House Majority Leader Steny Hoyer said Sunday he was confident he would have been elected Minority Leader for the 112th Congress had Speaker Nancy Pelosi not run for the post.
During an appearance on CBS' "Face the Nation," the Maryland Democrat repeated the party's explanation for the drubbing House Democrats took Nov. 2, when Republicans netted a gain of at least 61 seats on their way to securing the House majority. He said the message sent by midterm voters was related to jobs, the economy and deficits, and that it was not a direct rebuke of leaders such as Pelosi, who had a starring role in GOP-produced TV ads that proved effective in ousting incumbents.
He acknowledged that the California Democrat is "the leader of our party."
"Had she not run, I would have run for leader and I think I would have been elected leader," he said. "Having said that, this election was, I think, about issues — about concerns and anxieties that the American people have, not about personalities. They want us to focus on jobs and growing the economy and bringing the deficit down. I think leader Pelosi will do that. I'll do that.
"Hopefully, our Republican colleagues will do that as well, and we'll find common cause to reach that objective."
Pelosi was elected Minority Leader on Wednesday despite defections from 43 Members who voted for Rep. Heath Shuler (N.C.), a Blue Dog Coalition member. Hoyer, who has served behind Pelosi in the leadership since 2001, was chosen by acclimation to be the Minority Whip next Congress. He previously served in that post before Democrats assumed majority control in 2007.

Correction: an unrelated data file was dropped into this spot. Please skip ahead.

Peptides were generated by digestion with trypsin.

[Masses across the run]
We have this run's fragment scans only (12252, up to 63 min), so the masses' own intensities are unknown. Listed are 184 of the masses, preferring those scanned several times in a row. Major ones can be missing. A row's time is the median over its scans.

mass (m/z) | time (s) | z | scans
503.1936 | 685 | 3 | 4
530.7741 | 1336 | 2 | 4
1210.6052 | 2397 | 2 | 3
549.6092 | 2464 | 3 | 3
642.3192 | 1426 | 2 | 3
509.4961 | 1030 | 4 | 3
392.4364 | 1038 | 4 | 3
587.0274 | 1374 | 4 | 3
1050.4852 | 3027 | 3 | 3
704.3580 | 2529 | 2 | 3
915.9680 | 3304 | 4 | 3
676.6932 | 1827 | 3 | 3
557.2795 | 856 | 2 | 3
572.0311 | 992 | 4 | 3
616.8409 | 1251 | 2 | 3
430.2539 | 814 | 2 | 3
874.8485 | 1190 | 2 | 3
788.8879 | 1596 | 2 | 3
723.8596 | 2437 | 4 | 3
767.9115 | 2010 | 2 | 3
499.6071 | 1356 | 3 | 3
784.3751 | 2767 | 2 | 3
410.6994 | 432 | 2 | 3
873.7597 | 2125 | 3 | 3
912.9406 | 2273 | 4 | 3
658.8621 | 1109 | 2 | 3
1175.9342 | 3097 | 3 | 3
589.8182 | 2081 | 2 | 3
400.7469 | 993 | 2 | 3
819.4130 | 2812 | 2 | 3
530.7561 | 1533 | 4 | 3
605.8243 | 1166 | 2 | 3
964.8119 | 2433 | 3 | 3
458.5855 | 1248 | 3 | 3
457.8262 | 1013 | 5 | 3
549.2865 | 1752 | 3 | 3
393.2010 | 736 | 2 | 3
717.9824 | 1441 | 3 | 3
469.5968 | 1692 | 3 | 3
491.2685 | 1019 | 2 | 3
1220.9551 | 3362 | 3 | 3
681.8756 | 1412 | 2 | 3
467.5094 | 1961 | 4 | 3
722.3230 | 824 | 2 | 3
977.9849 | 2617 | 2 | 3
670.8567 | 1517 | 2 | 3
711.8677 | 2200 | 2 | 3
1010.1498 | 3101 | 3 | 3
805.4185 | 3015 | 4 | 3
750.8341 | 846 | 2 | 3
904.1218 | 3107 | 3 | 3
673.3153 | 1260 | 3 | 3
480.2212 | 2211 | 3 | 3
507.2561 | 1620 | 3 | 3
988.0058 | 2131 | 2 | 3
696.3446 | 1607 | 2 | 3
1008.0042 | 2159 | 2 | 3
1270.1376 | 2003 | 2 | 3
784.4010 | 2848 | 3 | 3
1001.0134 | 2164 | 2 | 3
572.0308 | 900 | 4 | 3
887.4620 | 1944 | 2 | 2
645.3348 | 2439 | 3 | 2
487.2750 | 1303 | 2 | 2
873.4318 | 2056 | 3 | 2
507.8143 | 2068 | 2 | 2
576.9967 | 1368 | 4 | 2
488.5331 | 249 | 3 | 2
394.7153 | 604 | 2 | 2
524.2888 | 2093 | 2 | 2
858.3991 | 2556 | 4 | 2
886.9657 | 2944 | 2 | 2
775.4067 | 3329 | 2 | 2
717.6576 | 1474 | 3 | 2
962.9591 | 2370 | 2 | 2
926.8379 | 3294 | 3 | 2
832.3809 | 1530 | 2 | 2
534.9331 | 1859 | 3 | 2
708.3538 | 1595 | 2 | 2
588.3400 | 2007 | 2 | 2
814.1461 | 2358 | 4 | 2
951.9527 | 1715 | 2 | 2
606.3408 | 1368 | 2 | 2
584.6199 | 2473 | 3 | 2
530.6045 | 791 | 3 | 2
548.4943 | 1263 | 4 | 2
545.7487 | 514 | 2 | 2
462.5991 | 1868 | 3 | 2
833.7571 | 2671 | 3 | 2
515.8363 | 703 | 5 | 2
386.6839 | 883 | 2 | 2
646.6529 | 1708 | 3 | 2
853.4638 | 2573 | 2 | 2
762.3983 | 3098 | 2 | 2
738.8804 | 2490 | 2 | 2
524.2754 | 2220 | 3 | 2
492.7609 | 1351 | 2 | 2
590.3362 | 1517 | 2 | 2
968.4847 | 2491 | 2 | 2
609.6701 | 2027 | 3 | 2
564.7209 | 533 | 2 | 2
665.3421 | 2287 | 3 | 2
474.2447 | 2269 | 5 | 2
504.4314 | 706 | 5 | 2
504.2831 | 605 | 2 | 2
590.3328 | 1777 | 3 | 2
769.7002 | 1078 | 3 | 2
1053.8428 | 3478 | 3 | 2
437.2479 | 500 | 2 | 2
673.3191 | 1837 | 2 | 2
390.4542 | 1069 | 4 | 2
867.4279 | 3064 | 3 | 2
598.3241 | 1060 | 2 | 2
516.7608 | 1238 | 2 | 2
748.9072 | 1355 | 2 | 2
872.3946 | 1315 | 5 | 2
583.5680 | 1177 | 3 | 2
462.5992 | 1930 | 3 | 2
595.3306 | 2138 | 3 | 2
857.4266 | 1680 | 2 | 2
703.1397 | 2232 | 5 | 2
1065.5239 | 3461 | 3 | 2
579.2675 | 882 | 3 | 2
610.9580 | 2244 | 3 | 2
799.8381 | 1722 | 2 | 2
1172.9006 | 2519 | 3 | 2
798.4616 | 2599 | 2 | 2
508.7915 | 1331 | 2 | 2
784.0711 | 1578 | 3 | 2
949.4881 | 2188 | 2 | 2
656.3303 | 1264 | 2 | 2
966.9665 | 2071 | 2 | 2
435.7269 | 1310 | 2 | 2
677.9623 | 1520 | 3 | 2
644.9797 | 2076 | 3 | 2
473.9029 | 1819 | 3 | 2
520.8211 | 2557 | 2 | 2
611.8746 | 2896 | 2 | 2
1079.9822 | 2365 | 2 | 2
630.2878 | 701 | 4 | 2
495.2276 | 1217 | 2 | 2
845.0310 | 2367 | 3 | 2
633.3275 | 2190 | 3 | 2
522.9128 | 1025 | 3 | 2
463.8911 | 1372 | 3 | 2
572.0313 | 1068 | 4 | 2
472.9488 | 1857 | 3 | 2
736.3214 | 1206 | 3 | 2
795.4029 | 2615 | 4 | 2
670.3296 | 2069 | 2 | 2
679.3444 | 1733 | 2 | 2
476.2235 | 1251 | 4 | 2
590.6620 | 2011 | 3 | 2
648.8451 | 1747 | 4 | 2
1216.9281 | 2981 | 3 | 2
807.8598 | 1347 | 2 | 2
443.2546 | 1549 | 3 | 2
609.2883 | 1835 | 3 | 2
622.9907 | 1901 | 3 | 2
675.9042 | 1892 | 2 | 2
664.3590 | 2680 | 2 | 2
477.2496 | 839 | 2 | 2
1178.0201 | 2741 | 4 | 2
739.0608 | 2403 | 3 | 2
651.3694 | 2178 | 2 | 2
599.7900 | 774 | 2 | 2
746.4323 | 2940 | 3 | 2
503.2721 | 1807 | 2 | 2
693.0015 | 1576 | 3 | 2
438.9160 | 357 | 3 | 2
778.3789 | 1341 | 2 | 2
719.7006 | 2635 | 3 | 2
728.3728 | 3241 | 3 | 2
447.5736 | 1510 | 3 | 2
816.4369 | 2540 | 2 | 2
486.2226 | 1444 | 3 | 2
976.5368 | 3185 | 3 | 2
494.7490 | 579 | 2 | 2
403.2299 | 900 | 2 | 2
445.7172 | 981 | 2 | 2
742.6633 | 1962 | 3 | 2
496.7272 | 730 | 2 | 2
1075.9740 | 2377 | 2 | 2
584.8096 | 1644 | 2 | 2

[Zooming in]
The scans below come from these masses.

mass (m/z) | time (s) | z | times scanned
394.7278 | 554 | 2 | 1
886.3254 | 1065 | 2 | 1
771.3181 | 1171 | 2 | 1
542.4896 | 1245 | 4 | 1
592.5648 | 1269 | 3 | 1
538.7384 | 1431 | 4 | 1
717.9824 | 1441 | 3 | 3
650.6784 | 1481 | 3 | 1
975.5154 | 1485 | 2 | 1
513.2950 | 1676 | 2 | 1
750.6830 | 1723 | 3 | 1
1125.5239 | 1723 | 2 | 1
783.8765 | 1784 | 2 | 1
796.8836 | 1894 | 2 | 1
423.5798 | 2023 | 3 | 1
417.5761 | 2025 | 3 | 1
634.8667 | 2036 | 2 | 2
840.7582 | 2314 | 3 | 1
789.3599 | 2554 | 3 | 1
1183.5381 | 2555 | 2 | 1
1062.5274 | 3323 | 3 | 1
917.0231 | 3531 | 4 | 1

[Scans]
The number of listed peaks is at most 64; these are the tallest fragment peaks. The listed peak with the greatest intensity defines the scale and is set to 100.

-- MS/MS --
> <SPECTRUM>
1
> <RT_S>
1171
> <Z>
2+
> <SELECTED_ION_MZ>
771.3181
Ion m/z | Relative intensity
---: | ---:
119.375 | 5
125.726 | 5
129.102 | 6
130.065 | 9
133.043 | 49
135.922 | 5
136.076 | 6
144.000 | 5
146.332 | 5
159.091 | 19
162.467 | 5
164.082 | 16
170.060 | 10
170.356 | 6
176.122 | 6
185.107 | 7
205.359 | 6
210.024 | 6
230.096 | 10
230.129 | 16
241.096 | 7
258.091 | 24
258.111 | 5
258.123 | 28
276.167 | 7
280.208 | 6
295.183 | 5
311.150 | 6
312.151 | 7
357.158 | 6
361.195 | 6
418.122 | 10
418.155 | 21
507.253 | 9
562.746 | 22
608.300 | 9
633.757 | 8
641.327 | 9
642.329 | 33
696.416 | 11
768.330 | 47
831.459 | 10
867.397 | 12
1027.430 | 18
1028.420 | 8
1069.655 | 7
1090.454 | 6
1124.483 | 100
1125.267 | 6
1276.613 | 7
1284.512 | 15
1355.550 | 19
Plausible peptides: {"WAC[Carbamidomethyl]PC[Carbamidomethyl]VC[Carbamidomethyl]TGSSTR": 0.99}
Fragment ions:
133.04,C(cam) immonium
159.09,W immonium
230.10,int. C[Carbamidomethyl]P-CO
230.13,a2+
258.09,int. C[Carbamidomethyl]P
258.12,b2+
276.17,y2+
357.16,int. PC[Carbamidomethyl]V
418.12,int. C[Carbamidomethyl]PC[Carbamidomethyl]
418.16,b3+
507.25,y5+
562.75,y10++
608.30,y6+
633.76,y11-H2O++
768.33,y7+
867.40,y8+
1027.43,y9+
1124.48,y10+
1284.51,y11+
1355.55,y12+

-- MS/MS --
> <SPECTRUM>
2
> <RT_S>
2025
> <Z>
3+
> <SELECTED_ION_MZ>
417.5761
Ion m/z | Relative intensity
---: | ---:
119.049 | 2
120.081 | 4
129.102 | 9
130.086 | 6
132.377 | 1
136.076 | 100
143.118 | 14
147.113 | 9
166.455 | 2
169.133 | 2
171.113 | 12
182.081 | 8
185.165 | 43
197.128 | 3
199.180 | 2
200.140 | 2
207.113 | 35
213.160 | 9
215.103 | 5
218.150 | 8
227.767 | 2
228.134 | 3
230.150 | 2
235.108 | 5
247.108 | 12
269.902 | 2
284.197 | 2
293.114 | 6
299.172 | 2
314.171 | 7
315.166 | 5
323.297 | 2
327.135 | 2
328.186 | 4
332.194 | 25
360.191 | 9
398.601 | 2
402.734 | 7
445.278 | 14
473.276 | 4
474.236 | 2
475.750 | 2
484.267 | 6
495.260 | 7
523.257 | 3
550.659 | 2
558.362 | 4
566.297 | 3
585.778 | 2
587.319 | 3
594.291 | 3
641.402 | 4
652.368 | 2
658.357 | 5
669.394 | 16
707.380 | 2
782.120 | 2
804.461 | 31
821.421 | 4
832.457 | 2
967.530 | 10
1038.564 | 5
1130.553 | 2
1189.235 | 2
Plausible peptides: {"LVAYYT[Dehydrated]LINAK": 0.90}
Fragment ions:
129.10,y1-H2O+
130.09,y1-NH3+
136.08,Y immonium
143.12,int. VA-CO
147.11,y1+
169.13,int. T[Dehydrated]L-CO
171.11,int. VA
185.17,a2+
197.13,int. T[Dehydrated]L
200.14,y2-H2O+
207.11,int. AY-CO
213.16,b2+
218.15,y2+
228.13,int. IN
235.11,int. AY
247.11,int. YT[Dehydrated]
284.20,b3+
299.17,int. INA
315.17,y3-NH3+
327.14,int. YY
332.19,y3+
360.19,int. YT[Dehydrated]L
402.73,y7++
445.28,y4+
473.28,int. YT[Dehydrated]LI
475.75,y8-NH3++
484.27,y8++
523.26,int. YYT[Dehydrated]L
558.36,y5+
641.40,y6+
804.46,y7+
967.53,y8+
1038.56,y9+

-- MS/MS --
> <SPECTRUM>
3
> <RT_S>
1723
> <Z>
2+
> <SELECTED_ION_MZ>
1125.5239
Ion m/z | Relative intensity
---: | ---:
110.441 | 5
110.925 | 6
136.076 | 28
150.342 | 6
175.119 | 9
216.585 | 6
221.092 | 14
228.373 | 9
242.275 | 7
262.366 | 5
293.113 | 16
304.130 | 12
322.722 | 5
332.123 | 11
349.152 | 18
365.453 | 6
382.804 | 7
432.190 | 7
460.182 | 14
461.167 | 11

Also on Sunday, Hoyer addressed controversial Transportation Safety Administration screening practices — which include new full-body scanners and thorough pat-downs that have been criticized as invasive and uncomfortable — that were a topic of discussion on the Sunday show circuit in advance of the heavily traveled Thanksgiving holiday.
He said Homeland Security Chairman Bennie Thompson (D-Miss.) has written to the TSA on the matter and that he expects Congress to hold hearings.
"There're going to be hearings on this. So it's a very controversial item with two worthy objectives: No. 1 keeping us safe, but No. 2 honoring our personal privacy," Hoyer said.
Both Hoyer and Secretary of State Hillary Rodham Clinton said they would not want to be subjected to the pat-down procedure.
"I don't think any of us would want to undergo that. I don't think any of us feel the discomfort and the delay is something that we like," Hoyer said. "But most people understand that we need to keep airplanes safe."
Clinton, also appearing on "Face the Nation," had a similar response.
"Not if I could avoid it. No, I mean who would?" she told host Bob Schieffer.
Sen. Dianne Feinstein, D-Calif., chairman of the Senate Intelligence Committee, speaks with reporters in the Capitol after a speech on the Senate floor that accused the CIA of searching computers set up for Congressional staff for their research of interrogation programs.